Five studies [11, 12, 14, 15, 21] included related factors of falls (Table 3). Verschueren et al.  performed a maximal voluntary isometric contraction of the knee extensors to assess the muscle strength at baseline and after 6 months, which demonstrated an improvement of isometric strength in WBV group with significant difference (p < 0.001). Gusi et al.  assessed the postural balance at baseline and 8 months with a blind flamingo test, which showed a significant improvement of balance in WBV group (p = 0.023). Stengel et al.  demonstrated a significant improvement of leg strength in WBV group by measuring maximum isometric leg extension strength (p < 0.001). Stengel et al.  showed a significant difference between the fall rates in 18 months of two groups (p = 0.003). Leung et al.  found the improvement of fall or fracture rate of WBV group in a cluster-randomized controlled trial. As different related factors of falls were used in all five studies, data synthesis was inappropriate.
GRADE analysis showed comprehensively moderate quality in the outcomes of the pre-post change in BMD in low-magnitude group of the femoral neck, all magnitude groups, and low-magnitude group of the lumbar spine. It resulted from inadequate blinding and lack of concealed allocation. As the obvious heterogeneity had a negative effect on the quality, the quality of the evidence was low for the pre-post change in BMD in high-magnitude group of the lumbar spine, all magnitude groups, and high-magnitude group of femoral neck.
Physical exercises are believed to be effective in reducing bone loss and fall rate [24–26]. However, the compliance of long-term physical exercises is poor, and sometimes, it may increase the risk of injures,  especially in elderly individuals. With better compliance and safety to postmenopausal women, WBV is regarded as a new potential anti-osteoporotic treatment. However, its positive effect on bone quality improvement and fall prevention has not been confirmed yet.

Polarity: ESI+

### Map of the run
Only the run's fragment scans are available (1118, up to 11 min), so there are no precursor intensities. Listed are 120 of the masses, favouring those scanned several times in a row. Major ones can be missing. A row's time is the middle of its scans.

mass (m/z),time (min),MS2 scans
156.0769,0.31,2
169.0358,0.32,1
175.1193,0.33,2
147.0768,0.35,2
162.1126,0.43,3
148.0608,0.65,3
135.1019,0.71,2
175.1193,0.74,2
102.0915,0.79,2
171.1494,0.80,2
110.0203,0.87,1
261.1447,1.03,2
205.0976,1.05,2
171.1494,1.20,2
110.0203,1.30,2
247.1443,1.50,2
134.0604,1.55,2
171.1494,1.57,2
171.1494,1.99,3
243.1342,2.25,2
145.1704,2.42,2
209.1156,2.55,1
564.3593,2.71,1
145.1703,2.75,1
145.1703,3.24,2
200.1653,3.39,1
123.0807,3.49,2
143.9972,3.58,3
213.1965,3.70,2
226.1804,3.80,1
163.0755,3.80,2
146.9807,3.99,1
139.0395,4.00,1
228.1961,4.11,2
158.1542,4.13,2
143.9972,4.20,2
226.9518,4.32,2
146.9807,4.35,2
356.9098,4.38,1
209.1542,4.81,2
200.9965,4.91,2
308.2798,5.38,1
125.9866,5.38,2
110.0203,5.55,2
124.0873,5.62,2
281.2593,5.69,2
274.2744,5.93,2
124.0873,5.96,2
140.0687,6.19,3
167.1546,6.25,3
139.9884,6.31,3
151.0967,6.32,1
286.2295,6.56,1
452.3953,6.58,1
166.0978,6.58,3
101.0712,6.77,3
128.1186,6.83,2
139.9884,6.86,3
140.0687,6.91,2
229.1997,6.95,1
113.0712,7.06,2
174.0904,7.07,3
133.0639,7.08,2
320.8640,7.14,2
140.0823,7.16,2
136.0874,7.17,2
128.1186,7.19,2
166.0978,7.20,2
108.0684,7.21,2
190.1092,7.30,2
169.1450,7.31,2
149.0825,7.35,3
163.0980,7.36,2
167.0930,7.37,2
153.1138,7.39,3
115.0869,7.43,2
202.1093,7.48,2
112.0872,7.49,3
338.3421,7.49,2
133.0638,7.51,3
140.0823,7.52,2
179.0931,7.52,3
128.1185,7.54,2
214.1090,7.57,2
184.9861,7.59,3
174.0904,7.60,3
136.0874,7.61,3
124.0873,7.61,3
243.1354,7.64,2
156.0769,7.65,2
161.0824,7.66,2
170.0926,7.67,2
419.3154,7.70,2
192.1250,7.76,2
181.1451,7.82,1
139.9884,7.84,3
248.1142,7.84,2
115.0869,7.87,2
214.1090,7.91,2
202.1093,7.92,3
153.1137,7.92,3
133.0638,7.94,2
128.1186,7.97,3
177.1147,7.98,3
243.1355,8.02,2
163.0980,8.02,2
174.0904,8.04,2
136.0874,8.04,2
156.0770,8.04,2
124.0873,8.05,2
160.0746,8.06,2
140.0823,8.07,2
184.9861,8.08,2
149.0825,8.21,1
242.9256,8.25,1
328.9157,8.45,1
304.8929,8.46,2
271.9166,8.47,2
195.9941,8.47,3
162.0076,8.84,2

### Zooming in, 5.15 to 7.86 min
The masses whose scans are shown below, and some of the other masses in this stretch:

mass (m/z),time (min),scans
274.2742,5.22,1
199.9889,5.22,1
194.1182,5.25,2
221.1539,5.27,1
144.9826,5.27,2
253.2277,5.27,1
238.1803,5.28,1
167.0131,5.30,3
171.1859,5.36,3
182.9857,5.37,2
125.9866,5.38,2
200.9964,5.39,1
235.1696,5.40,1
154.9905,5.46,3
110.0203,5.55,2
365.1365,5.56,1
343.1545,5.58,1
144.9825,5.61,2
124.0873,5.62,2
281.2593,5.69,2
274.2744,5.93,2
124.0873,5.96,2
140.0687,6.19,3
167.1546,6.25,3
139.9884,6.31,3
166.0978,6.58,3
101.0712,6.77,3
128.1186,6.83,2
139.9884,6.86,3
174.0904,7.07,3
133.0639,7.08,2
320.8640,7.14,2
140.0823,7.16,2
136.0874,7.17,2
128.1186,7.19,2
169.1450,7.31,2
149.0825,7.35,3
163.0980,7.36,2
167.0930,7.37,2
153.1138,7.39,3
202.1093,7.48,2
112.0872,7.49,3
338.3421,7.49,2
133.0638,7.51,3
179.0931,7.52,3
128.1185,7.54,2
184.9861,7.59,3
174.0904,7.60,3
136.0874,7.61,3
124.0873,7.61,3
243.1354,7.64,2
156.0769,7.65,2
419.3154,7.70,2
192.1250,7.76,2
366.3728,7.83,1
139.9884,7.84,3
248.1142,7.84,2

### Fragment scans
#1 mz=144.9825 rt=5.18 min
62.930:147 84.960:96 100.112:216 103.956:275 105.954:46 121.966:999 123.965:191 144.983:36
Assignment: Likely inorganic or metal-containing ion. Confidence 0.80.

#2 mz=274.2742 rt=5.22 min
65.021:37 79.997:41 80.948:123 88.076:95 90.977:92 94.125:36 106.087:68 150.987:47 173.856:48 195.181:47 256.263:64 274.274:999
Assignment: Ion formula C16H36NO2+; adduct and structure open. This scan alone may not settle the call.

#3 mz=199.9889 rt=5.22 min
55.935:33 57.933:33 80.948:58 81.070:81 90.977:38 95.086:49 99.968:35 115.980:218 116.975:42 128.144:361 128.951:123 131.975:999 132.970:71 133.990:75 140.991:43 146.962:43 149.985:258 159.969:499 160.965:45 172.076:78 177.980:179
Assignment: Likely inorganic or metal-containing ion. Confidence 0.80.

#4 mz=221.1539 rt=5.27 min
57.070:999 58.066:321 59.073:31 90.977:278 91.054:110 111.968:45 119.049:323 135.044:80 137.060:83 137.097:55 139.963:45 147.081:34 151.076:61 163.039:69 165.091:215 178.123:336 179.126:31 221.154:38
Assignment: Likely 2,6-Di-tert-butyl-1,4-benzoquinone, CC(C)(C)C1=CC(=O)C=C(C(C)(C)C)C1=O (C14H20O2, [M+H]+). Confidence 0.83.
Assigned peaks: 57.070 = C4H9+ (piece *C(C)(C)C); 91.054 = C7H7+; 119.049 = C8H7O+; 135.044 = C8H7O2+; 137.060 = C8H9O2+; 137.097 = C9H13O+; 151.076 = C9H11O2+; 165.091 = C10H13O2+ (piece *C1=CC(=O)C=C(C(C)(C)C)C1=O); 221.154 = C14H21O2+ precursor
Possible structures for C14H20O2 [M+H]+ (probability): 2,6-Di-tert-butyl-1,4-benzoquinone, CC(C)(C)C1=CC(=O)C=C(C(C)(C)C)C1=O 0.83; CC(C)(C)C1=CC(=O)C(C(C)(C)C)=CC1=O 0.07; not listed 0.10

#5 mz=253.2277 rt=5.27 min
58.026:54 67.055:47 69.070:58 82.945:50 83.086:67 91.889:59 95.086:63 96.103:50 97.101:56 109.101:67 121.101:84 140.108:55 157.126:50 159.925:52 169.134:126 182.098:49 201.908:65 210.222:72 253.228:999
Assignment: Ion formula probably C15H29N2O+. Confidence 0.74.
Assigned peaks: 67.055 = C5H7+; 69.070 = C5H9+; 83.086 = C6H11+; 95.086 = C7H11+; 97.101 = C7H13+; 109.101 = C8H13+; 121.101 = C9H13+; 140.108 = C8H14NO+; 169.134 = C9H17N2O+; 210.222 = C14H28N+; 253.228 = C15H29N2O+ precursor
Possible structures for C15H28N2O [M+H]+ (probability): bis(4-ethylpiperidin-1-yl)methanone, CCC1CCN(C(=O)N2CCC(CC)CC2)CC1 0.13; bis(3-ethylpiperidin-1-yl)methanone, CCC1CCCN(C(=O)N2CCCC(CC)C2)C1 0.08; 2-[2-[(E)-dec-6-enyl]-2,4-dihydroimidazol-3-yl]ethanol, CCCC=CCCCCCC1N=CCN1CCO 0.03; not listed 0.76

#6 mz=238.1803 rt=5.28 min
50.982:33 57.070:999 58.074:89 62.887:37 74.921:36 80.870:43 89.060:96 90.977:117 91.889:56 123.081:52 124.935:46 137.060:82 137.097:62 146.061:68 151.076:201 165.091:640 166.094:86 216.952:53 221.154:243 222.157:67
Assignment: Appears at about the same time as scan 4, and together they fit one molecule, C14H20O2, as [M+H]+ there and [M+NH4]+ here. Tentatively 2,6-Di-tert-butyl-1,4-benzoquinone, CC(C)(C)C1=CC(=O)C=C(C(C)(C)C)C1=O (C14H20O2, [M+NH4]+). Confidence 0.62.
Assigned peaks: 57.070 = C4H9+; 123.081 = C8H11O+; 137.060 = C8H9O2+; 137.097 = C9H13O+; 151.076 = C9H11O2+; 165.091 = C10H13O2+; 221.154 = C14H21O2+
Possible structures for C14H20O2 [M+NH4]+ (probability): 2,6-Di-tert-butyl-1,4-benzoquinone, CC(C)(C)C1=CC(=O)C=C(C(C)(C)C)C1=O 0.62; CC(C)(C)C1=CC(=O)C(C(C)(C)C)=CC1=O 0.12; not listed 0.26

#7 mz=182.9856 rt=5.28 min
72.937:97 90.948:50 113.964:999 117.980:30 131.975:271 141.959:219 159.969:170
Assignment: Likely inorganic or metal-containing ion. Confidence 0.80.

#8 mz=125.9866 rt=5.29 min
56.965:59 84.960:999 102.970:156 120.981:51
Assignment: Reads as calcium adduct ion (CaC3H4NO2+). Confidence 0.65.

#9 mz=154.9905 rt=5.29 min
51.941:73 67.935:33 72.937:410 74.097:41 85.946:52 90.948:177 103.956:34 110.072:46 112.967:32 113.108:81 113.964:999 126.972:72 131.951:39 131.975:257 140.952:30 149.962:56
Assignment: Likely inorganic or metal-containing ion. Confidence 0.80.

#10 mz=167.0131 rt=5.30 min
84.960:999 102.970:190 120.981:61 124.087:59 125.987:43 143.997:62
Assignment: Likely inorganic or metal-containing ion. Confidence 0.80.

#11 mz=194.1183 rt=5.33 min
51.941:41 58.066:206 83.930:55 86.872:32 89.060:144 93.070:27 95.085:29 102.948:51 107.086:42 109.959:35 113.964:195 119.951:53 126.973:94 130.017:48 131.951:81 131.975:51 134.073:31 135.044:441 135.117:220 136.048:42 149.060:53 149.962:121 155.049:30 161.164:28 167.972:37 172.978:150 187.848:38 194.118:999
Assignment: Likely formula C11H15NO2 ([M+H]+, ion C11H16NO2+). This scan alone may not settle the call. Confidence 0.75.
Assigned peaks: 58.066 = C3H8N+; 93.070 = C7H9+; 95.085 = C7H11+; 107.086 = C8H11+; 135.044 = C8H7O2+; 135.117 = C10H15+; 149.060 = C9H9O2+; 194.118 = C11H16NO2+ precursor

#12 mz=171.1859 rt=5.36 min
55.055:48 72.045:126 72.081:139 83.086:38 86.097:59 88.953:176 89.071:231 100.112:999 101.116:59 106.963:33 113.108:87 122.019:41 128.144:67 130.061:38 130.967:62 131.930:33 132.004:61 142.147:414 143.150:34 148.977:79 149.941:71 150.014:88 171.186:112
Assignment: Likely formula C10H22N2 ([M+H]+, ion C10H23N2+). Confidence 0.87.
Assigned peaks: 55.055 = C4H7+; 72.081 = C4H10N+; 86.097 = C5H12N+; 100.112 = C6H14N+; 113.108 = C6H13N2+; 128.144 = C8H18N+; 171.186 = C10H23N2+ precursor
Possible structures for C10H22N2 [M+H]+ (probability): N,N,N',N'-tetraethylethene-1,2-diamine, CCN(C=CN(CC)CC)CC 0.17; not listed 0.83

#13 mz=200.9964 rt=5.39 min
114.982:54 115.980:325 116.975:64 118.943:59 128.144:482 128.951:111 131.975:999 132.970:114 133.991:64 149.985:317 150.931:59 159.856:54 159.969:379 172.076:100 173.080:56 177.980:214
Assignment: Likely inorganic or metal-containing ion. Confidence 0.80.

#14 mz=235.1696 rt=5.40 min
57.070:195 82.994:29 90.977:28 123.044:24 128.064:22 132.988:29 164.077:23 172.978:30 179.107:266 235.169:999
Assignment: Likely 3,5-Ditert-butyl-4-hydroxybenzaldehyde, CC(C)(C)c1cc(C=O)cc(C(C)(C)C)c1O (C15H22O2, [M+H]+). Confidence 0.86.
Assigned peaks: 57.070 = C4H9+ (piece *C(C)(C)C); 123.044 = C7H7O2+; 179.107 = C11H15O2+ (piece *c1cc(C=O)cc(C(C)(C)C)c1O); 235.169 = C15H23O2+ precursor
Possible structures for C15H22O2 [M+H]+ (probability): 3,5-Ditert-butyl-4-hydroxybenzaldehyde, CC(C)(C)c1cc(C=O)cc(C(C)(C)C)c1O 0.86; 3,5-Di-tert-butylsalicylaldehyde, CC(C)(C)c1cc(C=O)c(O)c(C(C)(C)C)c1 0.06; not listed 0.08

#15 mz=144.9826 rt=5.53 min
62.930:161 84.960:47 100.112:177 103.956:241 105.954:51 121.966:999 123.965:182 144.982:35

The systematic review  in 2010 demonstrated that WBV could provide small but significant improvements in BMD of the hip area in postmenopausal women. However, per-protocol data was used for meta-analysis and only five RCTs were available, which would weaken the level of evidence.
According to the result of our analysis, there is no statistical difference in change in BMD of the femoral neck between two groups for all magnitude, low-magnitude, or high-magnitude WBV. However, the analysis of low-magnitude and all magnitude WBVs found significant improvement in lumbar spine BMD change in postmenopausal women, with no significant difference in high-magnitude WBV. The difference of effectiveness between high-magnitude and low-magnitude WBVs may have something to do with the transmission mechanism of vibration in human body. However, to the best of our knowledge, no such existing relevant study has been reported.
According to Wolff’s law of bone remodeling,  only large-magnitude strains can construct new bone, so the greater the magnitude is, the greater the effect should be. However, animal studies [9, 10, 29, 30] suggested that low-magnitude vibration could also enhance bone accrual. Thus, based on the magnitudes, we stratified included RCTs into two subgroups for meta-analysis and achieved the similar results like the experimental animal models.